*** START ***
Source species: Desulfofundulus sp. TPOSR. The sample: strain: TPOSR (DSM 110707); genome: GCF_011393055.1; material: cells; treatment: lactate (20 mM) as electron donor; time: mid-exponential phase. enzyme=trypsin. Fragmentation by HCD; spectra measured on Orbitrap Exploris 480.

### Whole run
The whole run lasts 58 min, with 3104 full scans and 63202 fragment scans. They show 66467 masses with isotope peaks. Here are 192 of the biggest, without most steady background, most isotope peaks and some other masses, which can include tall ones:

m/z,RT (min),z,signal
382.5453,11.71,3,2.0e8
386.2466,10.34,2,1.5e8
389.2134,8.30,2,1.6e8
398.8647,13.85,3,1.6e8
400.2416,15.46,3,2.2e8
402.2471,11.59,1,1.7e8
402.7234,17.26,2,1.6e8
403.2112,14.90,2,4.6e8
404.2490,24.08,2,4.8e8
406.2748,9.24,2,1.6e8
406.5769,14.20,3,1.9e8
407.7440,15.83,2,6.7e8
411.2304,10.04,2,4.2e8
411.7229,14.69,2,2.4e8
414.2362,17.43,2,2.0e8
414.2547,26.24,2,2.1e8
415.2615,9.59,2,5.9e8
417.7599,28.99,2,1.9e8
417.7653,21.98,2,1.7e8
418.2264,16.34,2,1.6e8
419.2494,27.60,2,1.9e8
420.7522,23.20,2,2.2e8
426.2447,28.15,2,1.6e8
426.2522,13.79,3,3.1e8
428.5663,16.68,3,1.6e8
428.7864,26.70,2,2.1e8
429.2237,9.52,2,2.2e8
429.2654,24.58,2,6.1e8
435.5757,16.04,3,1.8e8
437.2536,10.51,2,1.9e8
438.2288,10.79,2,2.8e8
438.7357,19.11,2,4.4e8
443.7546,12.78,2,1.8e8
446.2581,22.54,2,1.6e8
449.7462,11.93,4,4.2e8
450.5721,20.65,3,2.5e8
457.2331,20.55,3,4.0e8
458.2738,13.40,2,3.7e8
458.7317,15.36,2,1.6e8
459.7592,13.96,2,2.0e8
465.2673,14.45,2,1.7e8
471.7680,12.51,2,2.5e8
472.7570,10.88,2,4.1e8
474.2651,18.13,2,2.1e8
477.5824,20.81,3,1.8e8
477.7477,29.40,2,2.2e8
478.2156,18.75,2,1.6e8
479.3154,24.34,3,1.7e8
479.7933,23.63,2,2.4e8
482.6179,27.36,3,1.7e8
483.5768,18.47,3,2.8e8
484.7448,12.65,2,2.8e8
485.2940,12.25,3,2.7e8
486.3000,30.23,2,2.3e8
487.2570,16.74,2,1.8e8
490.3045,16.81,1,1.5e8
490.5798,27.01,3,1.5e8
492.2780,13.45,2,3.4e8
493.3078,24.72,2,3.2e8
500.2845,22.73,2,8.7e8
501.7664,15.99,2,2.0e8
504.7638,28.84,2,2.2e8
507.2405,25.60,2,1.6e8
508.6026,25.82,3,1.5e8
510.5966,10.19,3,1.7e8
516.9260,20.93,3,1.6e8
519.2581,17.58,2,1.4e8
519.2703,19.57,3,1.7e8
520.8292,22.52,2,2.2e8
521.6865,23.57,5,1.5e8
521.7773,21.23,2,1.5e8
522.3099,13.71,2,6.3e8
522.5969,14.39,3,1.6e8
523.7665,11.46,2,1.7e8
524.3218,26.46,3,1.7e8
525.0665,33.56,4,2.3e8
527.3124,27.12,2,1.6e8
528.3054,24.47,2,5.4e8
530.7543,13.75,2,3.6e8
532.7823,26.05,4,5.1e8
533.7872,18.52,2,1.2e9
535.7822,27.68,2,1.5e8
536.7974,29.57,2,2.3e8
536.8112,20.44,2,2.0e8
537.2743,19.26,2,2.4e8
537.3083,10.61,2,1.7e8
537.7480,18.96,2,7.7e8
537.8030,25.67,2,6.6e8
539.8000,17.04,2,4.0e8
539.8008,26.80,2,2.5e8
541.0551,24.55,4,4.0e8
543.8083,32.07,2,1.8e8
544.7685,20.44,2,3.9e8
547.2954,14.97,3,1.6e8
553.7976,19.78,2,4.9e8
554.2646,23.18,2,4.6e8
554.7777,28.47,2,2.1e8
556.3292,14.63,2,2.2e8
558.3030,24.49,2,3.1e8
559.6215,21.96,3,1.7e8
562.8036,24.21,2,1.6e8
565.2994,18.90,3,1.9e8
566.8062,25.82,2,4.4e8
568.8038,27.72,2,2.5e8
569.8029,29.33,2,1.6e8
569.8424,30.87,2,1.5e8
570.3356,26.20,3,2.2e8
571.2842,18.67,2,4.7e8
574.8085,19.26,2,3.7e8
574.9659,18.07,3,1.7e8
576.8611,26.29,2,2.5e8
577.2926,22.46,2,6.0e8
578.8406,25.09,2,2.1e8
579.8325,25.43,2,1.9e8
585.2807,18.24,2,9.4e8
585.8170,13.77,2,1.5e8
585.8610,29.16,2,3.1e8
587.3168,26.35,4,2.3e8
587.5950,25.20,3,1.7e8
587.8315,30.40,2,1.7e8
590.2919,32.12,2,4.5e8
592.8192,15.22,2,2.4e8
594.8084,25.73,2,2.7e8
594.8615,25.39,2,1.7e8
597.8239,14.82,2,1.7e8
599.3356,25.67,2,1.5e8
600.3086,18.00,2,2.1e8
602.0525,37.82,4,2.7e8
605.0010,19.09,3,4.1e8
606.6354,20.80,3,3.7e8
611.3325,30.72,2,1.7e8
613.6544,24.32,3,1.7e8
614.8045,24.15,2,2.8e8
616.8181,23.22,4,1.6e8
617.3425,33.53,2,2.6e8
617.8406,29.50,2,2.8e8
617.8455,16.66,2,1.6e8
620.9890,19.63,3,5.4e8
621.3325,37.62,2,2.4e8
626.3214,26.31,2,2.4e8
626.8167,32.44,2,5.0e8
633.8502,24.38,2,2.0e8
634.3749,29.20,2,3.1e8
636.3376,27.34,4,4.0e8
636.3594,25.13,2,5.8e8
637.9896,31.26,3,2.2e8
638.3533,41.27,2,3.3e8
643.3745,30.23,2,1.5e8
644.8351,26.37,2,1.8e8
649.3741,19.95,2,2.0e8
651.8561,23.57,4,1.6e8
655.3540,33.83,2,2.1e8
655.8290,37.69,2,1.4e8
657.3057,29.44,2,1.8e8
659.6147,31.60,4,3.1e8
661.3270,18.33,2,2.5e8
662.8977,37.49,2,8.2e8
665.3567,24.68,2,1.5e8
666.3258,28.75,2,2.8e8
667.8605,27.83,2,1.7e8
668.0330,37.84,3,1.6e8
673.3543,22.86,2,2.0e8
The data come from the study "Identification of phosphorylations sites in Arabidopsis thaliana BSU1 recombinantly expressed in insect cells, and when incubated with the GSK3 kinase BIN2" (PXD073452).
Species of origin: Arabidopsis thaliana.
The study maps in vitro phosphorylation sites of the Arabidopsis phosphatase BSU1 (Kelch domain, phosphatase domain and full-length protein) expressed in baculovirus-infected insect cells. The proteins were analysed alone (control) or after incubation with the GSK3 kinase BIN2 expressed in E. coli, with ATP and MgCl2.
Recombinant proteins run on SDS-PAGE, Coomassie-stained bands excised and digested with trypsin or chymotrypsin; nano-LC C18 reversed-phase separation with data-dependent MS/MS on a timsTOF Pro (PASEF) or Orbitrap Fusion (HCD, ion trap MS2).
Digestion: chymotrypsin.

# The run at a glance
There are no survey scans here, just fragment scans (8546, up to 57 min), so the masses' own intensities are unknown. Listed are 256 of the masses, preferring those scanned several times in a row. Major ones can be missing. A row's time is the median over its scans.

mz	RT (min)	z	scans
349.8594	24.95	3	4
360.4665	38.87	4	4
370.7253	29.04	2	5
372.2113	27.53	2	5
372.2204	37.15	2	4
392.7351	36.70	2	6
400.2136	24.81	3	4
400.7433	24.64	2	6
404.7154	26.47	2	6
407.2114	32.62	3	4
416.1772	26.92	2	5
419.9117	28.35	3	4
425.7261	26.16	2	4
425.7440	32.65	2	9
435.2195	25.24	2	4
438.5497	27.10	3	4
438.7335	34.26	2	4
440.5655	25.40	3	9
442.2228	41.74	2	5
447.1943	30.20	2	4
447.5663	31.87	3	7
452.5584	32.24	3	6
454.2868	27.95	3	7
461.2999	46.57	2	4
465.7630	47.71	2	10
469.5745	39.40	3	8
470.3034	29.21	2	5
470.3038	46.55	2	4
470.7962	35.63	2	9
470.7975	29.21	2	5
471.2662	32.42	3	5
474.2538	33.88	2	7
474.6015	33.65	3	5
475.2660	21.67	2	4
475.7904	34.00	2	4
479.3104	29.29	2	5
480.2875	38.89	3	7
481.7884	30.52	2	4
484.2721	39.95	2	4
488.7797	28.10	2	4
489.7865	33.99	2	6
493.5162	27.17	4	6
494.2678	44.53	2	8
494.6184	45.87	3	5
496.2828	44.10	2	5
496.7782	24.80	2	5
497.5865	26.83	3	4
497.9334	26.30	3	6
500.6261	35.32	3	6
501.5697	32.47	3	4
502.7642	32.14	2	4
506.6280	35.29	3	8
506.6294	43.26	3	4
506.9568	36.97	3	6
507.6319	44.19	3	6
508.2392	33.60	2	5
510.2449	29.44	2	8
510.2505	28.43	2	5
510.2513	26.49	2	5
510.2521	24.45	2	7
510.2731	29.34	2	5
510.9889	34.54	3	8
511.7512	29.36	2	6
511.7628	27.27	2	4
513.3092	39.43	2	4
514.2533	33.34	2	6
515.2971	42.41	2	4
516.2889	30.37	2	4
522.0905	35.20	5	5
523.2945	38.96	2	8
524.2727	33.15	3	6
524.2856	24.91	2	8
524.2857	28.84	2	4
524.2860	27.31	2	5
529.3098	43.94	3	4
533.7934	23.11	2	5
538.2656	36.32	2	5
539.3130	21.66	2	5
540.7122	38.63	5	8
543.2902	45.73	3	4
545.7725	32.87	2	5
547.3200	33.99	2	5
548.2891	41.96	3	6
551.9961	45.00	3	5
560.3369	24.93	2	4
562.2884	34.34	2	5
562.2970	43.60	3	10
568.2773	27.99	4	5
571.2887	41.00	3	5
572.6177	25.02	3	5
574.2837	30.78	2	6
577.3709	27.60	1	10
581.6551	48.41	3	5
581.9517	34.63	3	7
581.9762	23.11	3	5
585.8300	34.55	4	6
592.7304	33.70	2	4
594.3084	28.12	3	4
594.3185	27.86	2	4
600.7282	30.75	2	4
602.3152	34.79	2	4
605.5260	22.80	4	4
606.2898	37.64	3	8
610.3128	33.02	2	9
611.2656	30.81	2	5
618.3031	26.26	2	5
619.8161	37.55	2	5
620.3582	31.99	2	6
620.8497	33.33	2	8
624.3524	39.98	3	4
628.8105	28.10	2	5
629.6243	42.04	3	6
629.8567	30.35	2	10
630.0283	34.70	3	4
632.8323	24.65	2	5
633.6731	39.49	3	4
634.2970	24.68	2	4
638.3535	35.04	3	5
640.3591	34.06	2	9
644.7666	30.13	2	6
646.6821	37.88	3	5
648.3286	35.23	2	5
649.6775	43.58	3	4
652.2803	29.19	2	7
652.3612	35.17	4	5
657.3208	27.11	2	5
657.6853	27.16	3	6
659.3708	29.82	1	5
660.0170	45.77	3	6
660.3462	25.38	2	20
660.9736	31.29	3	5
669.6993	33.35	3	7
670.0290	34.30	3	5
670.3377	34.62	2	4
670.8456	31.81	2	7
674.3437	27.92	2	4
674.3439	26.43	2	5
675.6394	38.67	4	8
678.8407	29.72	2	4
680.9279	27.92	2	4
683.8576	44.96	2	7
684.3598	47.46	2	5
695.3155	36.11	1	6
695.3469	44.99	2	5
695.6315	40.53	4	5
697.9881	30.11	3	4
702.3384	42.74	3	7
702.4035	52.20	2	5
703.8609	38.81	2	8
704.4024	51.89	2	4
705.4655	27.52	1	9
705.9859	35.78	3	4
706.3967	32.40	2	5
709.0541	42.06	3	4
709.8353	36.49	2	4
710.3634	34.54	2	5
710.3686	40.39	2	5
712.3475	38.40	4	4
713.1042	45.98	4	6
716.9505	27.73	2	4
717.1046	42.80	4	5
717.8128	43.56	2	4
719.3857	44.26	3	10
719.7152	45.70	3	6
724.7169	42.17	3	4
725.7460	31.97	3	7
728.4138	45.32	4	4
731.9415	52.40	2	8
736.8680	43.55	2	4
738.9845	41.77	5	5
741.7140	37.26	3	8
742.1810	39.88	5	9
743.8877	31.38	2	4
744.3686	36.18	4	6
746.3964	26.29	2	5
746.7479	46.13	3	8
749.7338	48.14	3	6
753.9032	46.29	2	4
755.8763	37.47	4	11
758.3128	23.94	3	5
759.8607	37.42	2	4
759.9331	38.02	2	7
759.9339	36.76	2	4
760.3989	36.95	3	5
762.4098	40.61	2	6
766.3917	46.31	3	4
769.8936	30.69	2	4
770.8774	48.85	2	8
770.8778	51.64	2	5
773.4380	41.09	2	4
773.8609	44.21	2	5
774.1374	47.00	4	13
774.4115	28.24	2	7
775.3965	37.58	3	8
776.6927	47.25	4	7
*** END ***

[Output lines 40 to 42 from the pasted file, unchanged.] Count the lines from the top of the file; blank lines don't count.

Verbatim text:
450.5721,20.65,3,2.5e8
457.2331,20.55,3,4.0e8
458.2738,13.40,2,3.7e8